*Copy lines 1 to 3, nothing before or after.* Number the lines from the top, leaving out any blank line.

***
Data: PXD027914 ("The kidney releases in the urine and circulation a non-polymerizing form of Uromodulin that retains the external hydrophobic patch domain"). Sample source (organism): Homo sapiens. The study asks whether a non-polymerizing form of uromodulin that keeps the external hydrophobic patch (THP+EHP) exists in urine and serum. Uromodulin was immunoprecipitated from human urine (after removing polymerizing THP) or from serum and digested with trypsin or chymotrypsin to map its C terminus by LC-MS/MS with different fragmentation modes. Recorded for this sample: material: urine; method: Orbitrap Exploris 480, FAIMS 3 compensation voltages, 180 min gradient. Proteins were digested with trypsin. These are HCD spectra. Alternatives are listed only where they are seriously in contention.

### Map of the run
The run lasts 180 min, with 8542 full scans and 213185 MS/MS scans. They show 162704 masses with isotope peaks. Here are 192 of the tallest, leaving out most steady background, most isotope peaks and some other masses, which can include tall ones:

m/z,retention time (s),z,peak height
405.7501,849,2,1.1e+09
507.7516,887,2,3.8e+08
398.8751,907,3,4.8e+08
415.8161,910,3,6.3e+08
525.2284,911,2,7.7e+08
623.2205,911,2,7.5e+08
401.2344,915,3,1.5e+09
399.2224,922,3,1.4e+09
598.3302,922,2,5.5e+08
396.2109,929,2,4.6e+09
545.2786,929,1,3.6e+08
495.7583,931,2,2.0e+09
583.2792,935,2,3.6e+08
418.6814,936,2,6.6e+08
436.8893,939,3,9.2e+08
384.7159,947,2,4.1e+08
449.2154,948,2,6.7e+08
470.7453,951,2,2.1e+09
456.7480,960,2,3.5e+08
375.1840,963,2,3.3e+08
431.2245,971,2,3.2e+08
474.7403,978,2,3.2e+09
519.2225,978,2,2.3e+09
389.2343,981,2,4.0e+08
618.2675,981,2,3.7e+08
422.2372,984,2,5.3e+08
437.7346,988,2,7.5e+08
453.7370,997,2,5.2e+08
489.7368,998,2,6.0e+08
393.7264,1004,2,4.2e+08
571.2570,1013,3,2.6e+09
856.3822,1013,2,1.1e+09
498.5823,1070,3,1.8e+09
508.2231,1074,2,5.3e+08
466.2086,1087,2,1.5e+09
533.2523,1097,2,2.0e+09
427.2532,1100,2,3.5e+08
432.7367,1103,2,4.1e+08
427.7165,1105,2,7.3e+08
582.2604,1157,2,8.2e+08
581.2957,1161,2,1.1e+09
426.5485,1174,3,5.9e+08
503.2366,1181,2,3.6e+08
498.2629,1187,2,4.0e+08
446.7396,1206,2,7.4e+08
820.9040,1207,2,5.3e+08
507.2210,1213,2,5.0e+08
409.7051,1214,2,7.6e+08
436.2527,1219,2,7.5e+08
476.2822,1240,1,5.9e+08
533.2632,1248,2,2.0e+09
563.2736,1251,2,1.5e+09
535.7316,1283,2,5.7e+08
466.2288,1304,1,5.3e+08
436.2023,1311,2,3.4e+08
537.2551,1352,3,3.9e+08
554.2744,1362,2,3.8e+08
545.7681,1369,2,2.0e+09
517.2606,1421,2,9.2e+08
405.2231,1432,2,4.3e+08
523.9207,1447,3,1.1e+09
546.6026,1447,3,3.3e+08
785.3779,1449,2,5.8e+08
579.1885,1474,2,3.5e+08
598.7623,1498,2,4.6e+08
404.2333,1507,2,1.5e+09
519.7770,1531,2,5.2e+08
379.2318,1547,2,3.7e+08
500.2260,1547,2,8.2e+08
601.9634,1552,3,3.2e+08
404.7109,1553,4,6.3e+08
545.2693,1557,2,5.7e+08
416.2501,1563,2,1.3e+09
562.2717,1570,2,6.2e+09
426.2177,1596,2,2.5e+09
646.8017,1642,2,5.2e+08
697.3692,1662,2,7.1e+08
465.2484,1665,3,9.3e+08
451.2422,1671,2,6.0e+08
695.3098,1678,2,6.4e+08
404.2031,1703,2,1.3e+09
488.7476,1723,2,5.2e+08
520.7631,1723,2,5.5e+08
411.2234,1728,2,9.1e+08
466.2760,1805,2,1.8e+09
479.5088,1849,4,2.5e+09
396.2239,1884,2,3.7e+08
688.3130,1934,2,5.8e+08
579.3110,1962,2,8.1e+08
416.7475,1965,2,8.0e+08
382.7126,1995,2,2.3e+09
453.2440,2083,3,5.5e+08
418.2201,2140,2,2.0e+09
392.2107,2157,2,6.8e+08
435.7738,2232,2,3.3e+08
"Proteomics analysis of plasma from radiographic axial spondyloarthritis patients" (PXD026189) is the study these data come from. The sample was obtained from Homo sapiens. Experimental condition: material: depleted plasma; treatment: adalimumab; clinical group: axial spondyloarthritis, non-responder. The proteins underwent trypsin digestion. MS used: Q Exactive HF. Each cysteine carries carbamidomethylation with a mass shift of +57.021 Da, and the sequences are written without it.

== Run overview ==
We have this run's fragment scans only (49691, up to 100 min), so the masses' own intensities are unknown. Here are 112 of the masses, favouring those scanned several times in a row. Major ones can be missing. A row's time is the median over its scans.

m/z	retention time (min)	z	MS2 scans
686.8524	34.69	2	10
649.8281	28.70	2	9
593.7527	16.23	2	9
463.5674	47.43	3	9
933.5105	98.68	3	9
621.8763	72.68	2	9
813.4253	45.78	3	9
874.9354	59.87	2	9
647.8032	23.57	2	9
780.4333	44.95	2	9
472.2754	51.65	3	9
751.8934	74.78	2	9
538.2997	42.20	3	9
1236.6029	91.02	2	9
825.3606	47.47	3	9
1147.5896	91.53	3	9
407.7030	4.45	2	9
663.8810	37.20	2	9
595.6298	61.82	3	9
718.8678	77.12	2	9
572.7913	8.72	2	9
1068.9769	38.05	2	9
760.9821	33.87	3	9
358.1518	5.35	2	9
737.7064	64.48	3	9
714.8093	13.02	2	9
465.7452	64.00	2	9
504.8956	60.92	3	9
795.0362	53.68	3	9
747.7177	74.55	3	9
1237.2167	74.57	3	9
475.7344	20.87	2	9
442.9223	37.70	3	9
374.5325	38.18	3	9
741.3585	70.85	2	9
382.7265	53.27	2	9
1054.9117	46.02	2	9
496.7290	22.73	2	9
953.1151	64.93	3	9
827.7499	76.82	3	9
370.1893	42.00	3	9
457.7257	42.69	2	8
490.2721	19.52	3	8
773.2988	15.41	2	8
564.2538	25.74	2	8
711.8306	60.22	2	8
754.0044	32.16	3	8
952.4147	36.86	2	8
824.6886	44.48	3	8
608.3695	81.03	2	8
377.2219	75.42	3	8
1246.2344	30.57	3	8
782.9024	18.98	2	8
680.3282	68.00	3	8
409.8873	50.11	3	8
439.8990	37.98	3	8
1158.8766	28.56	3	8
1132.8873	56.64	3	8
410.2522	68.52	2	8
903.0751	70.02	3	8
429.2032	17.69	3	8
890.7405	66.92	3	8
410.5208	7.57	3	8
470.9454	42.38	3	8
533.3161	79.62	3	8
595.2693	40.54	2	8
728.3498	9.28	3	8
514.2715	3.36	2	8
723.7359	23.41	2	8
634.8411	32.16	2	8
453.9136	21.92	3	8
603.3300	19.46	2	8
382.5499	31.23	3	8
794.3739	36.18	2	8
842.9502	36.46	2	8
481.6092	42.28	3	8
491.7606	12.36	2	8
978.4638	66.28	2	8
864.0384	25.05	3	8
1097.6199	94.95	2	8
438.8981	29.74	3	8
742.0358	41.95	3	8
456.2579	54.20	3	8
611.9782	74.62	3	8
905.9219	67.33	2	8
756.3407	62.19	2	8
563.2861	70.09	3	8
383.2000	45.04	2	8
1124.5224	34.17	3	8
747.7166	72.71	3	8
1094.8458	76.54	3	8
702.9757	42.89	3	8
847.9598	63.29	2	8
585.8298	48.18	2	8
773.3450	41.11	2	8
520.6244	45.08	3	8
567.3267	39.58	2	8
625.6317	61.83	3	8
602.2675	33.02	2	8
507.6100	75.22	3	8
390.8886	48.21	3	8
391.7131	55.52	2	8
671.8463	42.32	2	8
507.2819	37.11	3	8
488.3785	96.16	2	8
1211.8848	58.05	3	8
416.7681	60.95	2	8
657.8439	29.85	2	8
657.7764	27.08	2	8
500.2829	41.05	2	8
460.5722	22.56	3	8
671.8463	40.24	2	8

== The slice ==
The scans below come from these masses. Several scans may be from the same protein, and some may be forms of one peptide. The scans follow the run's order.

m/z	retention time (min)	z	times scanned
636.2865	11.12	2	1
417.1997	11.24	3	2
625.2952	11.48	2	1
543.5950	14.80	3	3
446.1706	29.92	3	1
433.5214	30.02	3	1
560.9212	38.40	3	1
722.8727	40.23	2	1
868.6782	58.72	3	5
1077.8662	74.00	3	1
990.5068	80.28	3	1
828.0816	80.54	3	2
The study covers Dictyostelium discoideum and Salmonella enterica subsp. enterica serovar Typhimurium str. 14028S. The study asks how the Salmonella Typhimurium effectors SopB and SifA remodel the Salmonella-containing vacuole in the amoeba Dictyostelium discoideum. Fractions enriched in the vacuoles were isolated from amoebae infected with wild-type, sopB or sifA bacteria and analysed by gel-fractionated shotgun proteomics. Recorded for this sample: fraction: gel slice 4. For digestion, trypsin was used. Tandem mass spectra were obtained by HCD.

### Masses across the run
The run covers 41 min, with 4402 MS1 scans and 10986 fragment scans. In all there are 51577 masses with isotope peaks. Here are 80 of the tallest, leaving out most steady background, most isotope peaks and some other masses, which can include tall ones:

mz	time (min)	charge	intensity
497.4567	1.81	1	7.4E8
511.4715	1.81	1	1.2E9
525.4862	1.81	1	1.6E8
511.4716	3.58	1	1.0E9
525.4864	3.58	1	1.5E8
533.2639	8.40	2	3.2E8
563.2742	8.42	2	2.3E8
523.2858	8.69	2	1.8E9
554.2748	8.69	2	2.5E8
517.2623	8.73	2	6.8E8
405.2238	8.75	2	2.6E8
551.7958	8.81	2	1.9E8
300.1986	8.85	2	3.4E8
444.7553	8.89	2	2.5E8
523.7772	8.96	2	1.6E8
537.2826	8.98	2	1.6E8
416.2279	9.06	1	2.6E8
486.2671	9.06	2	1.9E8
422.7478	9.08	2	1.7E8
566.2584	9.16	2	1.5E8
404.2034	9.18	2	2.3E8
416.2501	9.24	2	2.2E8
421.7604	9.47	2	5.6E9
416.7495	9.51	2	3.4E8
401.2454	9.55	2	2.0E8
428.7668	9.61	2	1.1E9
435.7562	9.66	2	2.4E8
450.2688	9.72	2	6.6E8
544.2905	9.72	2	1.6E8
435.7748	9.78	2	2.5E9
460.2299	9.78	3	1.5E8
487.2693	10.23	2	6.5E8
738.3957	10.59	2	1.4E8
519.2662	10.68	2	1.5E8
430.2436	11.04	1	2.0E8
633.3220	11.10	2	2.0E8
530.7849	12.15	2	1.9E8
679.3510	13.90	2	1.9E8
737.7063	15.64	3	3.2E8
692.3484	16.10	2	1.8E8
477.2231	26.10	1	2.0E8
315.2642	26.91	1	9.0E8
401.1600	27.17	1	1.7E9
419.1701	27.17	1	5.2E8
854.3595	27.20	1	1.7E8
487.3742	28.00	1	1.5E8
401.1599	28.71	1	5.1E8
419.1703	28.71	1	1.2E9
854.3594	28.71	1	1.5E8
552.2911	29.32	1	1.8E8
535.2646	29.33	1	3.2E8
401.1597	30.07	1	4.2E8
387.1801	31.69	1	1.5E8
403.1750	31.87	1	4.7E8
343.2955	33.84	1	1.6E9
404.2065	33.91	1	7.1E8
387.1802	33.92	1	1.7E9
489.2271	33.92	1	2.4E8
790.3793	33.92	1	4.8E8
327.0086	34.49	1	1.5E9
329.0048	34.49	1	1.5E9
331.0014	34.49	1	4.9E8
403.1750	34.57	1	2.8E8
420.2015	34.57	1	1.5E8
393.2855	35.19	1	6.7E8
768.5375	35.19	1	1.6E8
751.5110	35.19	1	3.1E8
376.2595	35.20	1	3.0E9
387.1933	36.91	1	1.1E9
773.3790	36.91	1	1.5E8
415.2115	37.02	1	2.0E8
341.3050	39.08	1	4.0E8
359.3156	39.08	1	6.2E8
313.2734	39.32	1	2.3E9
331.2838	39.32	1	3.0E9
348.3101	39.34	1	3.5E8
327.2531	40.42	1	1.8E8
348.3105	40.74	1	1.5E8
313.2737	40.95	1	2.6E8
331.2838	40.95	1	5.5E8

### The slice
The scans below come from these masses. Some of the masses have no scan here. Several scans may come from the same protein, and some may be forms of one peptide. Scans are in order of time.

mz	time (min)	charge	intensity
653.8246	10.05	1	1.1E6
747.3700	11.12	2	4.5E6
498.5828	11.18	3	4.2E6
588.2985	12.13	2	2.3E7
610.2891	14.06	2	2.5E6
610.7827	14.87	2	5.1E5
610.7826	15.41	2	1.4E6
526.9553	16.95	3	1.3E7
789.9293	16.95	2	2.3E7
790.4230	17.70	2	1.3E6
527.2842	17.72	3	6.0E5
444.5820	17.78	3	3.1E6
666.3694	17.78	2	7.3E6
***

Data: PXD027914 ("The kidney releases in the urine and circulation a non-polymerizing form of Uromodulin that retains the external hydrophobic patch domain"). Sample source (organism): Homo sapiens. The study asks whether a non-polymerizing form of uromodulin that keeps the external hydrophobic patch (THP+EHP) exists in urine and serum. Uromodulin was immunoprecipitated from human urine (after removing polymerizing THP) or from serum and digested with trypsin or chymotrypsin to map its C terminus by LC-MS/MS with different fragmentation modes. Recorded for this sample: material: urine; method: Orbitrap Exploris 480, FAIMS 3 compensation voltages, 180 min gradient. Proteins were digested with trypsin. These are HCD spectra. Alternatives are listed only where they are seriously in contention.

### Map of the run
The run lasts 180 min, with 8542 full scans and 213185 MS/MS scans. They show 162704 masses with isotope peaks. Here are 192 of the tallest, leaving out most steady background, most isotope peaks and some other masses, which can include tall ones: